If you have built your career in the world of IT infrastructure, you know that our world has been going through a digital transformation for several years. It started with virtualization. Did you know in the early days of VMware, many people believed that hosting many virtual machines on one physical host was an insane idea?

VMware was even accused of peddling snake oil, and many people said that virtualization was only for developers, not for production data.

Sound familiar?

People are saying the same things about delivering production workloads from a public cloud. I’m sure you’ve heard things like:

  • “The public cloud is only good for developers” (and this argument comes from the dev side just as much as it comes from the ops side).
  • “The cloud isn’t secure“.
  • “The building blocks (e.g. containers) still aren’t ready for production“.

History has proven the naysayers wrong about virtualization. The question now becomes: can you navigate the current pace of digital transformation and separate the hype from reality?

Navigate digital transformation with a Learning GPS

We’re engineers, and we are trained to recognize patterns. It is obvious that we’re in the midst of a massive technological shift. Vendors are struggling to capture mind share so they’ll have an advantage when cloud technologies become as ubiquitous to IT infrastructure as virtualization is now. But we know when the dust settles, we are the ones who will be responsible for users, the applications they use to do their work, and the data that is created by that process. And in order to do that, we need to get up to speed on new technologies. But where should we focus our efforts?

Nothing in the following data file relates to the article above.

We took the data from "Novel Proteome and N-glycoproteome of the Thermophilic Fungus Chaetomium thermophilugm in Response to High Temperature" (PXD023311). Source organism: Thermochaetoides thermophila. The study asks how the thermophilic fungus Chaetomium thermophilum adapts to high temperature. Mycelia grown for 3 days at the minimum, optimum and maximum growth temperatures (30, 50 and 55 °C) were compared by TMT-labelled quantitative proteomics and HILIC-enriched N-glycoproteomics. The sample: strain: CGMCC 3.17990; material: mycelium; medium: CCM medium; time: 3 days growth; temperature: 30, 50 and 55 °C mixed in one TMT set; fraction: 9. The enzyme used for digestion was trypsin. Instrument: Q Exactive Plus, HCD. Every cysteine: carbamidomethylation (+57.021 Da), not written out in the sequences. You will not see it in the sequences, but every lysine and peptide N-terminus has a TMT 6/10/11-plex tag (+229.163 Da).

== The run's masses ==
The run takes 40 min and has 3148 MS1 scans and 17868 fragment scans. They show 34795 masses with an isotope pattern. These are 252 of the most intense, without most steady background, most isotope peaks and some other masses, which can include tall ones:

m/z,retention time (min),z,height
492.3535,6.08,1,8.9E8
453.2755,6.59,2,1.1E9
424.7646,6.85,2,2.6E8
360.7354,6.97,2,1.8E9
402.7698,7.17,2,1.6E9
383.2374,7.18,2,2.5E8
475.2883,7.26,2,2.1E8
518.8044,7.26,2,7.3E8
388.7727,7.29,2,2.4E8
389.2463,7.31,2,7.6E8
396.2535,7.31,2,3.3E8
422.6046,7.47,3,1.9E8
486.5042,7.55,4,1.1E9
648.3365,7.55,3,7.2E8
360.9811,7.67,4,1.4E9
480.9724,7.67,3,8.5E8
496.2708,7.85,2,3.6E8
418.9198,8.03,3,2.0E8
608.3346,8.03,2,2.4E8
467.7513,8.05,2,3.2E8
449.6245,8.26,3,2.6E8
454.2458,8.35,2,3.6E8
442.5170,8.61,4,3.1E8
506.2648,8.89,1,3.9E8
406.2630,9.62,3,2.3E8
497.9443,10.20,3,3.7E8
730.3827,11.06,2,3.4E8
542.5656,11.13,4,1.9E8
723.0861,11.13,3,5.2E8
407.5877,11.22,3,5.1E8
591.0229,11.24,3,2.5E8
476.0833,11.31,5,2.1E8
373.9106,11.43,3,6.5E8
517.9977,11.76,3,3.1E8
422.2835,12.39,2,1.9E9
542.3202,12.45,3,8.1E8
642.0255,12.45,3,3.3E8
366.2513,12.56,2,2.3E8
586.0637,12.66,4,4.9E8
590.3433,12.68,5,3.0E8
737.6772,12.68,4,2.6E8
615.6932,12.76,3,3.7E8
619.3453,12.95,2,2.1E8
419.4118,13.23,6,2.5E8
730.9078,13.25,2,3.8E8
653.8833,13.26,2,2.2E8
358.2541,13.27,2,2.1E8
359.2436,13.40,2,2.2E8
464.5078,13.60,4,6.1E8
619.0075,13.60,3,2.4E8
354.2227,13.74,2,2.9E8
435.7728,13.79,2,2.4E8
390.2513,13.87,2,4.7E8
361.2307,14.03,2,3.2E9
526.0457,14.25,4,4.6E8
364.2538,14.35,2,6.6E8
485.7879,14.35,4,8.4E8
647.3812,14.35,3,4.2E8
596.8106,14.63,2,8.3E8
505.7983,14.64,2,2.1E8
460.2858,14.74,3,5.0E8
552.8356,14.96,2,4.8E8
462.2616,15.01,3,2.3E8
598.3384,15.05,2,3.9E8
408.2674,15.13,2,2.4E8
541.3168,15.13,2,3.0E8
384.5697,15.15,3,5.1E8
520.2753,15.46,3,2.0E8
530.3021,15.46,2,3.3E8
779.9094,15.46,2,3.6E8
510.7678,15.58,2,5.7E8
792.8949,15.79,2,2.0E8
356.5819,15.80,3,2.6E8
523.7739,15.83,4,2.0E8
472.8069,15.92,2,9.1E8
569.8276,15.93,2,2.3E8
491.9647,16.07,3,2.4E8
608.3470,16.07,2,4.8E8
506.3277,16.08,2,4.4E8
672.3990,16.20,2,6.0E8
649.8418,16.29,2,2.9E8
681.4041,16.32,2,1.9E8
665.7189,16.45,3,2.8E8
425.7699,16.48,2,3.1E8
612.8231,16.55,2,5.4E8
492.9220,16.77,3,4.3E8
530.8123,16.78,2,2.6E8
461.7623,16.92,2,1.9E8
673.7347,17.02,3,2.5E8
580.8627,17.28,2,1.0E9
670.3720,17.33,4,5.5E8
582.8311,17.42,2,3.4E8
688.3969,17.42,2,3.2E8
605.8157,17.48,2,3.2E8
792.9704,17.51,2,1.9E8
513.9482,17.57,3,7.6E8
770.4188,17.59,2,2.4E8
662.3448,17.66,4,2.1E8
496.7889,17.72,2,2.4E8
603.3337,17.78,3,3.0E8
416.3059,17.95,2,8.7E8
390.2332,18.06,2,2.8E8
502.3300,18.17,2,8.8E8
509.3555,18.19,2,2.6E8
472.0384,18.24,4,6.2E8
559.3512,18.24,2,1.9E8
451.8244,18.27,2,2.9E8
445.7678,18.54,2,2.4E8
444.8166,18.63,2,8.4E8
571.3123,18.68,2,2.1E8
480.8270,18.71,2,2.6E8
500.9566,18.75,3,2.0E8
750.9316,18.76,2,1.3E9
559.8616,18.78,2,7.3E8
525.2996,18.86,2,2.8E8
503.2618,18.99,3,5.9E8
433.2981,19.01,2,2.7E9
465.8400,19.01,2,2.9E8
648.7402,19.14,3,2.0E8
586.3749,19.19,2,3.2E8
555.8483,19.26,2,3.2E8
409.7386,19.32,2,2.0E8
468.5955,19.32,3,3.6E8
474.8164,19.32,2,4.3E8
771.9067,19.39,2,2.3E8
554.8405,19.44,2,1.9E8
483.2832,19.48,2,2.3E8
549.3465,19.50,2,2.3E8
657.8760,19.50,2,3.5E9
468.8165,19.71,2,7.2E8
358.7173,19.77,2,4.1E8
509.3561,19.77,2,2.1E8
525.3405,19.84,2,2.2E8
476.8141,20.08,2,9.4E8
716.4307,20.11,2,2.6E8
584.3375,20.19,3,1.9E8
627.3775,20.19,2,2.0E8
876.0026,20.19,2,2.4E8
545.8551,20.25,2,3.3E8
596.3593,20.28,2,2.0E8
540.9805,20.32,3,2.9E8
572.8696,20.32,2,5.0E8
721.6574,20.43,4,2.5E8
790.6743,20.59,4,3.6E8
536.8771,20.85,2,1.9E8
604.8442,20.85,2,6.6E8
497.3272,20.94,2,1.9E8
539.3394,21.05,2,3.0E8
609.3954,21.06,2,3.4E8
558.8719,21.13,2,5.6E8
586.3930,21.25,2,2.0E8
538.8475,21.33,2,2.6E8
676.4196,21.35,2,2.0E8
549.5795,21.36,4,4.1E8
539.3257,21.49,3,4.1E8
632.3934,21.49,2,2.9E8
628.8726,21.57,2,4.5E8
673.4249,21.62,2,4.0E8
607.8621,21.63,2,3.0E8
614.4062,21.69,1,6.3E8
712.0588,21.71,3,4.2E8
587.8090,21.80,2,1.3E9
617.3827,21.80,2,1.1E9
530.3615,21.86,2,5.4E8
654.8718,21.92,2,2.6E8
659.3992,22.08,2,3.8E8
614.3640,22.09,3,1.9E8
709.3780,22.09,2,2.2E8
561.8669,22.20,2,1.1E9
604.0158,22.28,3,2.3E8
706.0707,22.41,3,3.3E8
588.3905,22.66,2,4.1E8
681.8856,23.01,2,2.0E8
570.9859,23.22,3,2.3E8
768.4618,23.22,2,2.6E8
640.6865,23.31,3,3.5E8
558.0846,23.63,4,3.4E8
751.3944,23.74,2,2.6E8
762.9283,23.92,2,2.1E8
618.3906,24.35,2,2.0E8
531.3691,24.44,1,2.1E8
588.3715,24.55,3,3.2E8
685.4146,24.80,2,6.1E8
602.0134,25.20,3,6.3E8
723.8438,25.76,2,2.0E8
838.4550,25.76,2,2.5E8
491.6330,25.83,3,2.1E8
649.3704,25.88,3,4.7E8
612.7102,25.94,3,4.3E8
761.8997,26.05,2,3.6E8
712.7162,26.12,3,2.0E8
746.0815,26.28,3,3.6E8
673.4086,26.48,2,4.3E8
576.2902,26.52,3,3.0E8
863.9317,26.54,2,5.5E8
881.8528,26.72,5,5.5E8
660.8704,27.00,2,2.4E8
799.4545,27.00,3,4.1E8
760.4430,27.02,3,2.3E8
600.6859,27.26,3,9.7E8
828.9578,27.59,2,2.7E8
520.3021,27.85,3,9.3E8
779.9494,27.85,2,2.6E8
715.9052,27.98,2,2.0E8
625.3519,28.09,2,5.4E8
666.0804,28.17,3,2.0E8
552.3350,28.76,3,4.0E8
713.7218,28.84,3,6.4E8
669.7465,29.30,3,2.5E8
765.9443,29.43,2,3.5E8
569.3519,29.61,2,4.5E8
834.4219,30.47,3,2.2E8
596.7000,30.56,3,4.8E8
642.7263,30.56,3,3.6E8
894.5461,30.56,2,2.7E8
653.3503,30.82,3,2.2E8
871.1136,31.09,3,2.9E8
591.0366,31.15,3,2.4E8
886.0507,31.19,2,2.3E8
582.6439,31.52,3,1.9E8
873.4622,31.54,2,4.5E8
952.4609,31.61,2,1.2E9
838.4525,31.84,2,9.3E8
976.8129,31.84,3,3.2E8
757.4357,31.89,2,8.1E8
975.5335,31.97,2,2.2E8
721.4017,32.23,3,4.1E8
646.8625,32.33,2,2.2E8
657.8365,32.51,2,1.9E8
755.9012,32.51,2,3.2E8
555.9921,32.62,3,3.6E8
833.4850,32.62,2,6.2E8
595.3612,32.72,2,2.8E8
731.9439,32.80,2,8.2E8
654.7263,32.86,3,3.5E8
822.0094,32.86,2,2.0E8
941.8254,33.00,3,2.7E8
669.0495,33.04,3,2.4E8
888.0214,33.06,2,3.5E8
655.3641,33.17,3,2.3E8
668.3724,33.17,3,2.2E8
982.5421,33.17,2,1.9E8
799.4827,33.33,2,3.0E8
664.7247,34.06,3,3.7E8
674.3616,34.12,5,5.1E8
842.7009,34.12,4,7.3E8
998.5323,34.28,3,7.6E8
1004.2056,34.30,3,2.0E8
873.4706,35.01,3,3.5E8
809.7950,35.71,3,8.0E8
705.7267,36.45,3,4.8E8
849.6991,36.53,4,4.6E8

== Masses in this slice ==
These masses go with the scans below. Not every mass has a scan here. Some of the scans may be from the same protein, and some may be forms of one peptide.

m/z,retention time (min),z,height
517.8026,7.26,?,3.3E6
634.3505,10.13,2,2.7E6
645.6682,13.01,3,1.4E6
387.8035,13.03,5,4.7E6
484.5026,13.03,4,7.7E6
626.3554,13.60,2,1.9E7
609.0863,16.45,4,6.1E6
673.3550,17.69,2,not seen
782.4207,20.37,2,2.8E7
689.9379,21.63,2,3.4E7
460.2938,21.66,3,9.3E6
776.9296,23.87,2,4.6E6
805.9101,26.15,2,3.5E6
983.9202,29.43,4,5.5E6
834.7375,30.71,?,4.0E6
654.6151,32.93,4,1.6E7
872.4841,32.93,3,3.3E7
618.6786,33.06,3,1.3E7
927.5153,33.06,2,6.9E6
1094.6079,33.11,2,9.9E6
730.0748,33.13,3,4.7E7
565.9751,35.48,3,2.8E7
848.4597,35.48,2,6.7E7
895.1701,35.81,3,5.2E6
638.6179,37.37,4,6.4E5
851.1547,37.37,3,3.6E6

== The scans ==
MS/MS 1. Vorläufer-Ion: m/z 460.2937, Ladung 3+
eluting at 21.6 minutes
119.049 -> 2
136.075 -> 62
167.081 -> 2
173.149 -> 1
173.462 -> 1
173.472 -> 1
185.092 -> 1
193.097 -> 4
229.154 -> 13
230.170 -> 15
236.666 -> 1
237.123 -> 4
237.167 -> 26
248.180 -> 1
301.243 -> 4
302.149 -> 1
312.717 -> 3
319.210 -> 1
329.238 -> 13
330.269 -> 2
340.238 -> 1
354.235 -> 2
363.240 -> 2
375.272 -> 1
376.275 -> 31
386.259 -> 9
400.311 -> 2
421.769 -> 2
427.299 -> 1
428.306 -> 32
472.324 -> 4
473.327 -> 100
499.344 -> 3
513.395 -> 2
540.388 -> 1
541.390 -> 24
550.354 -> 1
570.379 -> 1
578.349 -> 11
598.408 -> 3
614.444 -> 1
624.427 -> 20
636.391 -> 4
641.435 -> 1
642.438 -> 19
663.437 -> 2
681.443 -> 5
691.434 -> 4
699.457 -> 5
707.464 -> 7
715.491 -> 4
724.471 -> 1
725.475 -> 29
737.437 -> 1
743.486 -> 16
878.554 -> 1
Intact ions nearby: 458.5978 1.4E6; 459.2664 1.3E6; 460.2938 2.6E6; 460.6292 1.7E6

I wrote about the Learning GPS seven years ago, when virtualization was starting to take off. It’s time to brush of this concept for learning about cloud technologies. A Learning GPS helps you navigate the best path to take when you need to learn a new topic.

  • The Direct Route: You need 101 basic training. A class is the most direct route.
  • Emergency situations/roadblocks: You need info immediately but there aren’t any classes. Hands-on labs or 1-on-1 training from a vendor representative may be what you need.
  • The Meandering Scenic Route: You know the basics of a topic. In this case reading blog posts, following people who work out loud on Twitter and other social sites, or even installing software in your own lab for hands-on experience makes sense.

Shortcuts to Understanding New Concepts 

If you have experience architecting and managing data centers, you probably don’t need the direct route. However, you may need help understanding some of the new concepts. Vocabulary is a good way to start making mental bridges that help us understand new things. For instance, many of the public cloud concepts are cemented in data center operations:

Cloud concept Existing concepts
GitHub Have you ever managed subversion or CVS servers and repositories? GitHub is a public version control repository; there are lots of comparison articles out there.
Containers This technology grew from the concept of chroot. If you’ve put your sftp users in a chroot jail, you’ve already got the basics of this concept.
Automation Have you ever configured Kickstart to automate server installations? You have the concepts down for what’s involved in automation in a cloud.

Add Interop as a destionation on your Learning GPS

One last thing about snake oil: it actually worked if it was used in the correct dosage for specific ailments. New technologies are the same; they will work the best when used in the situations for which they were designed, not as a panacea to solve all of your organization’s problems. So when you hear a technology being described as “snake oil”, you may want to get out your personal Learning GPS to navigate if this is a technology you need to learn.

Tying the reality of our current experiences to what we’ll need to know for the future is the topic sessions I’m presenting at Interop.

If you’ll be at the show, I hope you stop by and join the conversation!